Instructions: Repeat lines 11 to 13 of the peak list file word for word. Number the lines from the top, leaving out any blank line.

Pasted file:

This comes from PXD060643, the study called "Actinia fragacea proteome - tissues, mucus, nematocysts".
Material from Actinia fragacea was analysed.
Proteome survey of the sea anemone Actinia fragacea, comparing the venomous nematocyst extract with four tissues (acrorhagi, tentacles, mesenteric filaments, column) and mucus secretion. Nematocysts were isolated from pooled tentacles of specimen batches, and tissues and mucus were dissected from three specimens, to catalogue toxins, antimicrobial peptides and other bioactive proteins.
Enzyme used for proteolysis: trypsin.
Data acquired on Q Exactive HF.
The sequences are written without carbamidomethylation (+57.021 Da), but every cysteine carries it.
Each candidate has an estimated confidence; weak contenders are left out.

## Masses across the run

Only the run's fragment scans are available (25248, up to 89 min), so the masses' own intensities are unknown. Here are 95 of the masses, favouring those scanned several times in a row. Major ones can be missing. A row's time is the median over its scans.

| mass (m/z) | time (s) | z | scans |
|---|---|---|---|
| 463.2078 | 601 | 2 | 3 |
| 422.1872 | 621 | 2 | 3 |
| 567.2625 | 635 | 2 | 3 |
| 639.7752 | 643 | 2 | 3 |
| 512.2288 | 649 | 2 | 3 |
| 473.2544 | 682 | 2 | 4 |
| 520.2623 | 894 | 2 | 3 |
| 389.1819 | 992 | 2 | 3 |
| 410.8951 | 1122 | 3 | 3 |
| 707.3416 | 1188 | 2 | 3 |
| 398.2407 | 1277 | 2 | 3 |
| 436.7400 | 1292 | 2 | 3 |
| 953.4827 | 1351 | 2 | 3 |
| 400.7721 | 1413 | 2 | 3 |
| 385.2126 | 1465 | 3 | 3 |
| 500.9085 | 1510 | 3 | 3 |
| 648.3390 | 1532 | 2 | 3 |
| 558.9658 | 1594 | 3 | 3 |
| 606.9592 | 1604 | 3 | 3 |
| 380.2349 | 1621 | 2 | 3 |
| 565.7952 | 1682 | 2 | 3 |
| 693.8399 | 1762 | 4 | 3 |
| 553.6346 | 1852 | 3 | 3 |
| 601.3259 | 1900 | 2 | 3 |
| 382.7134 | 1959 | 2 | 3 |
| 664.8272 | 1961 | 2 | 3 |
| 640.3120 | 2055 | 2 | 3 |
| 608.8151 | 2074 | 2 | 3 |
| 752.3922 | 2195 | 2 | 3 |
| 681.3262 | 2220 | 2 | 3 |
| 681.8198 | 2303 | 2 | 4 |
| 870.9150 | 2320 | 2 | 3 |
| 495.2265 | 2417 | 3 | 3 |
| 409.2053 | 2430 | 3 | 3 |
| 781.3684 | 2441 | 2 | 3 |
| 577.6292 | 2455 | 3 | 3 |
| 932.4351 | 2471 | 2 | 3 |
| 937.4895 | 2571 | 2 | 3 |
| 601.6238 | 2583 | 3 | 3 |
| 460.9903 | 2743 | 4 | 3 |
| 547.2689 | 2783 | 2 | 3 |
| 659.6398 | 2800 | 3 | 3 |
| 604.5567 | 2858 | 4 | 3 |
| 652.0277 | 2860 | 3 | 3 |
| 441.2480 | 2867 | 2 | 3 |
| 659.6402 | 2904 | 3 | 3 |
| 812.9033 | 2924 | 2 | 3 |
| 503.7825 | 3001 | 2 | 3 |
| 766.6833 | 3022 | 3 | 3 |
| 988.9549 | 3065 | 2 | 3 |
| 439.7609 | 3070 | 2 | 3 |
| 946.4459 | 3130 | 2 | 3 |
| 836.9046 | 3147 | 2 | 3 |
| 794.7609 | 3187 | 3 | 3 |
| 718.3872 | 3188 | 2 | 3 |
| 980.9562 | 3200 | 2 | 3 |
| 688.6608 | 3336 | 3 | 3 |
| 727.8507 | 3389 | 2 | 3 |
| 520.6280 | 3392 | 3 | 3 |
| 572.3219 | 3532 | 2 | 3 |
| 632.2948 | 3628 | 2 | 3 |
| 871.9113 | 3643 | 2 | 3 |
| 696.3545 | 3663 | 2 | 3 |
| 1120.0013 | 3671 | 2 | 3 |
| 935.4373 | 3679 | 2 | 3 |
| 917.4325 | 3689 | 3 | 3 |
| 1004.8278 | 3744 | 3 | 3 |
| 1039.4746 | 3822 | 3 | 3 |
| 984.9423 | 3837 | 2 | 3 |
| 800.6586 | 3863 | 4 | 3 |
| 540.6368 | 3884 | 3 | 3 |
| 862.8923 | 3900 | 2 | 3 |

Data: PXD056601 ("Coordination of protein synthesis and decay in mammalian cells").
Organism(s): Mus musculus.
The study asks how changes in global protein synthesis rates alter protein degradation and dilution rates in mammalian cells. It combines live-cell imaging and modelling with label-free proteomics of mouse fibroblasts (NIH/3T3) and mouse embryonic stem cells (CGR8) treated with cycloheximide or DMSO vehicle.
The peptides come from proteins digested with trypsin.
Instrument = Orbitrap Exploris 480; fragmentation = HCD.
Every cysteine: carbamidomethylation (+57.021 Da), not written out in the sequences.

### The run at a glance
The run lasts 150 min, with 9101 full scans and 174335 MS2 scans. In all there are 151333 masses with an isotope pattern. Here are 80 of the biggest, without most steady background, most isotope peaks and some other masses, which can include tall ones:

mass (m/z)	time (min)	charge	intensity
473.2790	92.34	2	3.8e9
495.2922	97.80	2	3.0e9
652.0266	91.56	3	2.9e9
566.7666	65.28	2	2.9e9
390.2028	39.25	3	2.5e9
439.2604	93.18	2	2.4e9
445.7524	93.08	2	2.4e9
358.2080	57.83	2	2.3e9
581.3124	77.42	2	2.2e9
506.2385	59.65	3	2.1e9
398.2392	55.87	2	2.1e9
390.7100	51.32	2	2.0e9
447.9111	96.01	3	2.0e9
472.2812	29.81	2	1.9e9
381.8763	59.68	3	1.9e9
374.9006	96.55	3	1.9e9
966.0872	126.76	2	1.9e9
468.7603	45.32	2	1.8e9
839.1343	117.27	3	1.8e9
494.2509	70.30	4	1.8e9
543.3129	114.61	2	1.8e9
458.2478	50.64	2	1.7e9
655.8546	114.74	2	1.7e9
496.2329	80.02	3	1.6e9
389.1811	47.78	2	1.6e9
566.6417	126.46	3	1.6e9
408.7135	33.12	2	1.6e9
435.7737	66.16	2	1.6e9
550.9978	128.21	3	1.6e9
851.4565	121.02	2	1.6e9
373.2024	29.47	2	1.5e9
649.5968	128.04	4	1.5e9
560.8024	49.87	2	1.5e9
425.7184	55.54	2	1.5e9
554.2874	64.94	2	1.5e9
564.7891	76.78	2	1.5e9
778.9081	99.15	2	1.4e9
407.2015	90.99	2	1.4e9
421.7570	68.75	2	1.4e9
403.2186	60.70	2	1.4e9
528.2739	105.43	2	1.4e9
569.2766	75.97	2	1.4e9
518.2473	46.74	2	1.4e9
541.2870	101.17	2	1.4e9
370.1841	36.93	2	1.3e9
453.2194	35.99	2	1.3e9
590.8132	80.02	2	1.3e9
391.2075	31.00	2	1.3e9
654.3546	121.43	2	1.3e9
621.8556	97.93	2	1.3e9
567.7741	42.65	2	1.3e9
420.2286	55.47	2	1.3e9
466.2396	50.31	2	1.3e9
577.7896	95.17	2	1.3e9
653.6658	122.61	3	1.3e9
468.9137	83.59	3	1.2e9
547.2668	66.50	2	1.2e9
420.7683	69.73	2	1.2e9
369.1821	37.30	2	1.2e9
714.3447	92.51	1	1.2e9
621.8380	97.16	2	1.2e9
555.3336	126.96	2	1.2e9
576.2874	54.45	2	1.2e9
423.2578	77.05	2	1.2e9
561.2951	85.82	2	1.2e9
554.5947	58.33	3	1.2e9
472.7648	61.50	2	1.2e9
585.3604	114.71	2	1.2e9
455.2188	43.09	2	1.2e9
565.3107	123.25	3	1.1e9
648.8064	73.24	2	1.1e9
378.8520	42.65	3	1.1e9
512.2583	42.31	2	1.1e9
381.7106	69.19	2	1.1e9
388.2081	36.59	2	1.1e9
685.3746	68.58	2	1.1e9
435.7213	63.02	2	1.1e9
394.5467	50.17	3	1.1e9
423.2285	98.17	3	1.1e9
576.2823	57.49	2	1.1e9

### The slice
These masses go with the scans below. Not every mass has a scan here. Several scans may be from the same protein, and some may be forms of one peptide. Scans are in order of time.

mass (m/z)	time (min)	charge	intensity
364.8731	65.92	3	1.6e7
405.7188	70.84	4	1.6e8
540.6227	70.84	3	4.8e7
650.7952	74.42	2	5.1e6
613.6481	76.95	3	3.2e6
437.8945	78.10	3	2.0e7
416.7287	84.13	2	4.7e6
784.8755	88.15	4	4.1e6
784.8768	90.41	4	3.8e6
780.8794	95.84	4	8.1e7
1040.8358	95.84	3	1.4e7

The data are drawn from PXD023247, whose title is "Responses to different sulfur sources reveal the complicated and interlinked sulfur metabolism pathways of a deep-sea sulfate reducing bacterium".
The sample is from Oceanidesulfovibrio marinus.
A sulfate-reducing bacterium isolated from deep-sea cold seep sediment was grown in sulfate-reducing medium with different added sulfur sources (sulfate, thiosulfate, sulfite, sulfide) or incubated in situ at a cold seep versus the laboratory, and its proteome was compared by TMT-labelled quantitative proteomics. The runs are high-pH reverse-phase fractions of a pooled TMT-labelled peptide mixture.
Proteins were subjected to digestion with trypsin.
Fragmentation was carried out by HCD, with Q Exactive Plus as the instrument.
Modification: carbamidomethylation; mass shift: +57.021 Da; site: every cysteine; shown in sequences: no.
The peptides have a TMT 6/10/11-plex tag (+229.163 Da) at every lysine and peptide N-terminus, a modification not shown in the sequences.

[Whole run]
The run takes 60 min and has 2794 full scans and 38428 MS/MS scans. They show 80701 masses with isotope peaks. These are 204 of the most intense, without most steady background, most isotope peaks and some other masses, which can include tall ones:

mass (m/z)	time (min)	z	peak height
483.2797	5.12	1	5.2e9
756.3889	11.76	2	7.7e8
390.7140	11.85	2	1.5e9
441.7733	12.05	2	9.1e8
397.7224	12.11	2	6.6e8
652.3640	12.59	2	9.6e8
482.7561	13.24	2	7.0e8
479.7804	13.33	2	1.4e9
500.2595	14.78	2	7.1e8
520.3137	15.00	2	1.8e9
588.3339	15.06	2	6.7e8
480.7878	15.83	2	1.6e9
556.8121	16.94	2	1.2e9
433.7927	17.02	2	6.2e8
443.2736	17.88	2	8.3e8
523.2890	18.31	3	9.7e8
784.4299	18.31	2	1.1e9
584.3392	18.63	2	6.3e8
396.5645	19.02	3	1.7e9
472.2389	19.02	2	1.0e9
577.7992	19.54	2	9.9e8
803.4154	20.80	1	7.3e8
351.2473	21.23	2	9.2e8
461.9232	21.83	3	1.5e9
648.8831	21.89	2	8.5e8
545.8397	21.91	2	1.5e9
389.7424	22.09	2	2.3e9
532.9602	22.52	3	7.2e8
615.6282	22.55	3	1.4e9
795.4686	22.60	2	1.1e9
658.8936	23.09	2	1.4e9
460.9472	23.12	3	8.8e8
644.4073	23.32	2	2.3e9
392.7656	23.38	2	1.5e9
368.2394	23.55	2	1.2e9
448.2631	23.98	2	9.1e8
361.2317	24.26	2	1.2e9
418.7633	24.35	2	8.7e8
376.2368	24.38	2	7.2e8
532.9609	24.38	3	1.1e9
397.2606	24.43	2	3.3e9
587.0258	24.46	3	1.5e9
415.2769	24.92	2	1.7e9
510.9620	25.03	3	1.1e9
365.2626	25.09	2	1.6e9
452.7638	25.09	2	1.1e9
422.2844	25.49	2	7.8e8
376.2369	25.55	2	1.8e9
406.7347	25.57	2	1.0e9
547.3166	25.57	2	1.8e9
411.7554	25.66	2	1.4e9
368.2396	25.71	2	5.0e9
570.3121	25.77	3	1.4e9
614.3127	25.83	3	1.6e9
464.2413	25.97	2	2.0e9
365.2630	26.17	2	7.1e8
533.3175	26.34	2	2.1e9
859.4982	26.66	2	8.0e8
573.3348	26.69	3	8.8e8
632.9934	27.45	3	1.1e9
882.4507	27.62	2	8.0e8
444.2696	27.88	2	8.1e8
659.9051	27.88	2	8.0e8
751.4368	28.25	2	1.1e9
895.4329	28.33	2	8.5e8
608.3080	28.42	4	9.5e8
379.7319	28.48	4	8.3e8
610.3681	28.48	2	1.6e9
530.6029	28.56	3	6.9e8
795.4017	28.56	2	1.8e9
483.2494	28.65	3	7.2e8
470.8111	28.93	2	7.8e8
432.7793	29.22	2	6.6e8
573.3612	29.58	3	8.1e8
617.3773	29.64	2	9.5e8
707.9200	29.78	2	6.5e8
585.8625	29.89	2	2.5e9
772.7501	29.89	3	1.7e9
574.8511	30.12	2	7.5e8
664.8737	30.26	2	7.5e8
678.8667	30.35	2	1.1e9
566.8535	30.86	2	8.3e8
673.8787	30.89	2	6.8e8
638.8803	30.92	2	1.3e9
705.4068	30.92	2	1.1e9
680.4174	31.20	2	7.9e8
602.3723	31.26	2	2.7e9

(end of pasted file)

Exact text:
|---|---|---|---|
| 463.2078 | 601 | 2 | 3 |
| 422.1872 | 621 | 2 | 3 |